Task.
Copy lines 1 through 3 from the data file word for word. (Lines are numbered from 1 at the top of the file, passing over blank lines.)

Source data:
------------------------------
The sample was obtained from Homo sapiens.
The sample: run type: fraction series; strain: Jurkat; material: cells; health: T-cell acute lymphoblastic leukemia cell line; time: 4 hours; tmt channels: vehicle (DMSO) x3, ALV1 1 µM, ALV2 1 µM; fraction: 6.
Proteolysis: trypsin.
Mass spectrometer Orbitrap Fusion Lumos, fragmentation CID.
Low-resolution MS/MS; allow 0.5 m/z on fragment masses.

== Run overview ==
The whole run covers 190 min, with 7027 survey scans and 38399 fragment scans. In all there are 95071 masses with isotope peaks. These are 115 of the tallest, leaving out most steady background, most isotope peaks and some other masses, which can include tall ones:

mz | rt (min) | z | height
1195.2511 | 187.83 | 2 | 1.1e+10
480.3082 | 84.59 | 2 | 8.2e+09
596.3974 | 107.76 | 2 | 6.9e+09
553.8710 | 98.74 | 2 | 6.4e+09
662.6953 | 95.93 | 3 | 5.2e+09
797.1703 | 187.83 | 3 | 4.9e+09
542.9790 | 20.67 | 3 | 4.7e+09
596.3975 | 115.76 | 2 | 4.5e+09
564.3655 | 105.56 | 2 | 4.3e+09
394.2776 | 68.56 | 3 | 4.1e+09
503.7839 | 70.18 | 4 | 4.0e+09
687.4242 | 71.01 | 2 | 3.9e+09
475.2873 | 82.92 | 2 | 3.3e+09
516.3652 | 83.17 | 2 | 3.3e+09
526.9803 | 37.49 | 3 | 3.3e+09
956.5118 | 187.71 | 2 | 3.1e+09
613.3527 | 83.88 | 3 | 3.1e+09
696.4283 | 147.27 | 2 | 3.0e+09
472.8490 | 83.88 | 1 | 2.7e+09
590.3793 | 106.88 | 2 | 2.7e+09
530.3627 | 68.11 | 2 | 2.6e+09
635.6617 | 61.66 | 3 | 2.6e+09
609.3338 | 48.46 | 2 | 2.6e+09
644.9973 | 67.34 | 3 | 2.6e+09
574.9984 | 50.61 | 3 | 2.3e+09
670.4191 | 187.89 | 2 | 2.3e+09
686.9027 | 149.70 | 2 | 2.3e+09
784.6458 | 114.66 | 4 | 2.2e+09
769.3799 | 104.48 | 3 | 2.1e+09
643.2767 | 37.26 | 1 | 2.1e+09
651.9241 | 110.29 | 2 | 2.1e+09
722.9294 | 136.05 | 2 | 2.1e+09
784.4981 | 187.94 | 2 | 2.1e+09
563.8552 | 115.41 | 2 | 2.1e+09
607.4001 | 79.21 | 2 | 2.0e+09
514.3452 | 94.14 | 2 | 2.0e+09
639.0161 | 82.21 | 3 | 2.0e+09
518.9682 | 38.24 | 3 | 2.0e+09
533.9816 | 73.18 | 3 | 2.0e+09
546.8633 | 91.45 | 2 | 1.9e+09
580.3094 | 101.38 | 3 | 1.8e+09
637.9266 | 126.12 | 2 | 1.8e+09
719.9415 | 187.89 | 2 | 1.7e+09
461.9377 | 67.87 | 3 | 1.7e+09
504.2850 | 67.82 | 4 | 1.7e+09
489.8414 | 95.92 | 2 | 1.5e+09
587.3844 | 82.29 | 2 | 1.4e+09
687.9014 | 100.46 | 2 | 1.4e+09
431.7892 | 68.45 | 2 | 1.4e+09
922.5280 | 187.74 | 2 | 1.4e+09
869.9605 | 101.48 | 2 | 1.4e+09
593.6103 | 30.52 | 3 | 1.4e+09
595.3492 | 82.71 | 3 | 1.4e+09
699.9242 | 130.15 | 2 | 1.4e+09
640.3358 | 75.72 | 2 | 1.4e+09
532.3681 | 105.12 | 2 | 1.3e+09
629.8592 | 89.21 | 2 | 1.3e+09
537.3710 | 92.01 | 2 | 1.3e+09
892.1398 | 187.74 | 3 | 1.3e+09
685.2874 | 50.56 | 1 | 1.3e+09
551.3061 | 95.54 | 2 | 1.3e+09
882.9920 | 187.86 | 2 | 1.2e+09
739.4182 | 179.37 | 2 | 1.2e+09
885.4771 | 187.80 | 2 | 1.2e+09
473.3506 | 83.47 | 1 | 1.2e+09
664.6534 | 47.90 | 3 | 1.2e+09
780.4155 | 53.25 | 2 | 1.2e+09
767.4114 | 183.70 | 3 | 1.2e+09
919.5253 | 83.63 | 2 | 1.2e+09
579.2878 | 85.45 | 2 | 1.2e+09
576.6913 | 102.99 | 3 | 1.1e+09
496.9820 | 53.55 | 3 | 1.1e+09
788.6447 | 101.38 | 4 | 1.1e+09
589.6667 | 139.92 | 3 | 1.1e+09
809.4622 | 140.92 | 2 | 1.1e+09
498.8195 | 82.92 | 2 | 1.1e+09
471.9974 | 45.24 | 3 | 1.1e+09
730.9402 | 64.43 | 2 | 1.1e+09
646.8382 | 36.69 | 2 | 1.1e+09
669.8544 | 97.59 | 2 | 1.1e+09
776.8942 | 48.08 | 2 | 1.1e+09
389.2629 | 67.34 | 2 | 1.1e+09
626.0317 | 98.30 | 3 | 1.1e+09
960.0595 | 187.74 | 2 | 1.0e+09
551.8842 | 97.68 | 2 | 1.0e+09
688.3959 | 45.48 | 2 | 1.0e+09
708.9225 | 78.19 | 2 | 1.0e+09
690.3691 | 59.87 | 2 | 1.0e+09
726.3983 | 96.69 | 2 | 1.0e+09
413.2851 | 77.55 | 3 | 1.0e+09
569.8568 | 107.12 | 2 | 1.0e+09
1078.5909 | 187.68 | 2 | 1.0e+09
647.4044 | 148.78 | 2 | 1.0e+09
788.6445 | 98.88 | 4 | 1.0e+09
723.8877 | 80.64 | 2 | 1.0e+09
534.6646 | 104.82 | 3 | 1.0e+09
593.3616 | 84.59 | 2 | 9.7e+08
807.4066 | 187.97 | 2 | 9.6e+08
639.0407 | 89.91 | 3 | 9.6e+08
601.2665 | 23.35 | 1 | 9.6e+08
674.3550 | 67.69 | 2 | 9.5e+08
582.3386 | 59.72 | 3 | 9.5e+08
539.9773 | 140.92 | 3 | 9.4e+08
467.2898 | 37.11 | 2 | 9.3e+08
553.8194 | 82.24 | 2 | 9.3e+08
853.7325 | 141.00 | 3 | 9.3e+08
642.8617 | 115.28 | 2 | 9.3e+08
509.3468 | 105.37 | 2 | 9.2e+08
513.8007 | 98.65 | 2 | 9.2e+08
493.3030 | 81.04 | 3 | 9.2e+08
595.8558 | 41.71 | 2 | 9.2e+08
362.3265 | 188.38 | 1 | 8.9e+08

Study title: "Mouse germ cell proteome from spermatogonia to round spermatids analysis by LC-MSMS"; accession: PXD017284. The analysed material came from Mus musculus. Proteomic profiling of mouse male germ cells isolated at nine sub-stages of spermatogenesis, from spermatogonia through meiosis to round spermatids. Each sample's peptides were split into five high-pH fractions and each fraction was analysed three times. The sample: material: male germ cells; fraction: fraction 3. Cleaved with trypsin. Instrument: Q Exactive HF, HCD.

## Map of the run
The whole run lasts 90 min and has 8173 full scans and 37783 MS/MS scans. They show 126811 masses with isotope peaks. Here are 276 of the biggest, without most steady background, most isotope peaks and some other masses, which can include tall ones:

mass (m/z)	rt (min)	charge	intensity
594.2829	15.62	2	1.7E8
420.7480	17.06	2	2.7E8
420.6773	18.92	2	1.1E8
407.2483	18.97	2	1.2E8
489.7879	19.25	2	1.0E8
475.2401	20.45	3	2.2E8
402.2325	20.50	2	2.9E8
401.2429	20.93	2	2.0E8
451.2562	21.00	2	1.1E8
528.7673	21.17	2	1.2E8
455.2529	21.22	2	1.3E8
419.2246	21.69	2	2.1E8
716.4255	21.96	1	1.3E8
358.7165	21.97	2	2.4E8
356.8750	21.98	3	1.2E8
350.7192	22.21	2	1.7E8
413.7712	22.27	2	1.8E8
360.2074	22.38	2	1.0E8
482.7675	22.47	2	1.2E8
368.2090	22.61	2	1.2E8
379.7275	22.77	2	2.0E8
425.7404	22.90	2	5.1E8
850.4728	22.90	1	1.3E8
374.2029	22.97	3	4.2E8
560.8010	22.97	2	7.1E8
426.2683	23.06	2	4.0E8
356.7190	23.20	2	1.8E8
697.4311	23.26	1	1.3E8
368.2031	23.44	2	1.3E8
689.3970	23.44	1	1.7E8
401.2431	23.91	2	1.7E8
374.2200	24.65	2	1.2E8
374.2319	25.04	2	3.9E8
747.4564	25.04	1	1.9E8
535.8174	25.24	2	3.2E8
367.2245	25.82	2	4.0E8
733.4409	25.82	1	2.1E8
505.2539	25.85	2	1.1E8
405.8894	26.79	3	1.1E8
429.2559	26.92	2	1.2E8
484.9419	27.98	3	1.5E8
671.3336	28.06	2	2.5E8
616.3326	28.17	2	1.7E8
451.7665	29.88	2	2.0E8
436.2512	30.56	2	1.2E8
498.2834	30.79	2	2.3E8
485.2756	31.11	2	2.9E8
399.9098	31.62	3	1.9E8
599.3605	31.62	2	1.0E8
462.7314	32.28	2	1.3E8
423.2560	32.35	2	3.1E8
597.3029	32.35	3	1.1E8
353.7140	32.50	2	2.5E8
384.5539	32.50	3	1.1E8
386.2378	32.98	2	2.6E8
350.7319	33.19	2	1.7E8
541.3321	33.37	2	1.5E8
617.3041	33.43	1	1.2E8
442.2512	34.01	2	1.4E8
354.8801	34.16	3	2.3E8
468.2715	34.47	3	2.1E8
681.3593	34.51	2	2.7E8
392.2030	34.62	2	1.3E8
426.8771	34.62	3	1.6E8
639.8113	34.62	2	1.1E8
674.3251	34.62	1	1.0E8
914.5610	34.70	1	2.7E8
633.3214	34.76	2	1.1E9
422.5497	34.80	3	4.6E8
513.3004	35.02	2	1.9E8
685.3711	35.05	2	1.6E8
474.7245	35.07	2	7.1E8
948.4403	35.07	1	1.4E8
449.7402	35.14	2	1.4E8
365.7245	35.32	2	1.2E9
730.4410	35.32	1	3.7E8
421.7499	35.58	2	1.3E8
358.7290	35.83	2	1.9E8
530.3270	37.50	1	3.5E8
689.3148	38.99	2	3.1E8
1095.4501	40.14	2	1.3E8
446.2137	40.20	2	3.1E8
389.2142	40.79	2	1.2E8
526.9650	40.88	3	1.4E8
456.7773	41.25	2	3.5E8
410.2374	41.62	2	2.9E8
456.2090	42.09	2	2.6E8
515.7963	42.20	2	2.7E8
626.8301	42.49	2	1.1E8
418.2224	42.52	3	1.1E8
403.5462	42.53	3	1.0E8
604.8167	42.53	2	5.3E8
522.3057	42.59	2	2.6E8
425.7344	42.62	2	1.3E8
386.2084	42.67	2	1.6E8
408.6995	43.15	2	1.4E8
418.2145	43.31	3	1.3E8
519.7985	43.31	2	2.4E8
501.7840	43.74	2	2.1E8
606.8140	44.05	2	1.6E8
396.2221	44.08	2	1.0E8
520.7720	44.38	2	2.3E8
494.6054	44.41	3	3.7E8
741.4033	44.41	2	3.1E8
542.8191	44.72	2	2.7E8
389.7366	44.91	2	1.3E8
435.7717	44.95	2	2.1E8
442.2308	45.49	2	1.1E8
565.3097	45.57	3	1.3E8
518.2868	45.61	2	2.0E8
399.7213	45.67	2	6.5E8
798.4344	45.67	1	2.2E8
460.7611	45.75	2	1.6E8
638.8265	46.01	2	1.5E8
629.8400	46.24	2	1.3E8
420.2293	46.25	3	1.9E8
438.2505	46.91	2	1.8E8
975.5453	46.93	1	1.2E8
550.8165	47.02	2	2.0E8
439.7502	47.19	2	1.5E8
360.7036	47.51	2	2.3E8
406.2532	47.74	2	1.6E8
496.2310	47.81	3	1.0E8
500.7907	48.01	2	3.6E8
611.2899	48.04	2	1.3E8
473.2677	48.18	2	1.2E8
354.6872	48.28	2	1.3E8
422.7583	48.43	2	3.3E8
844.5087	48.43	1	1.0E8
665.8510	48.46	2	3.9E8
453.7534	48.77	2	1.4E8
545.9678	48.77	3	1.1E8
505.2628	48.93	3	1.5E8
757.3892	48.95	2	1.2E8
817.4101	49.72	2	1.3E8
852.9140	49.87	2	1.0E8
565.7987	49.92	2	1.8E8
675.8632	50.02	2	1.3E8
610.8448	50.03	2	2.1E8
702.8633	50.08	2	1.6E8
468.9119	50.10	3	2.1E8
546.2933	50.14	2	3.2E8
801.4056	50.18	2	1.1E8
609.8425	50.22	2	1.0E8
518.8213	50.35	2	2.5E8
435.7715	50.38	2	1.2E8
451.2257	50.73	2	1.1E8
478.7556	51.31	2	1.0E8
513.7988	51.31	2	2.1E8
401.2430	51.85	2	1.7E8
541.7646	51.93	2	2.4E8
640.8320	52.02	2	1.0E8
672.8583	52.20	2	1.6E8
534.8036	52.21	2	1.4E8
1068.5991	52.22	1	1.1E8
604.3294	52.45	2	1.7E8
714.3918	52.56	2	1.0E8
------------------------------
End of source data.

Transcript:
The sample was obtained from Homo sapiens.
The sample: run type: fraction series; strain: Jurkat; material: cells; health: T-cell acute lymphoblastic leukemia cell line; time: 4 hours; tmt channels: vehicle (DMSO) x3, ALV1 1 µM, ALV2 1 µM; fraction: 6.
Proteolysis: trypsin.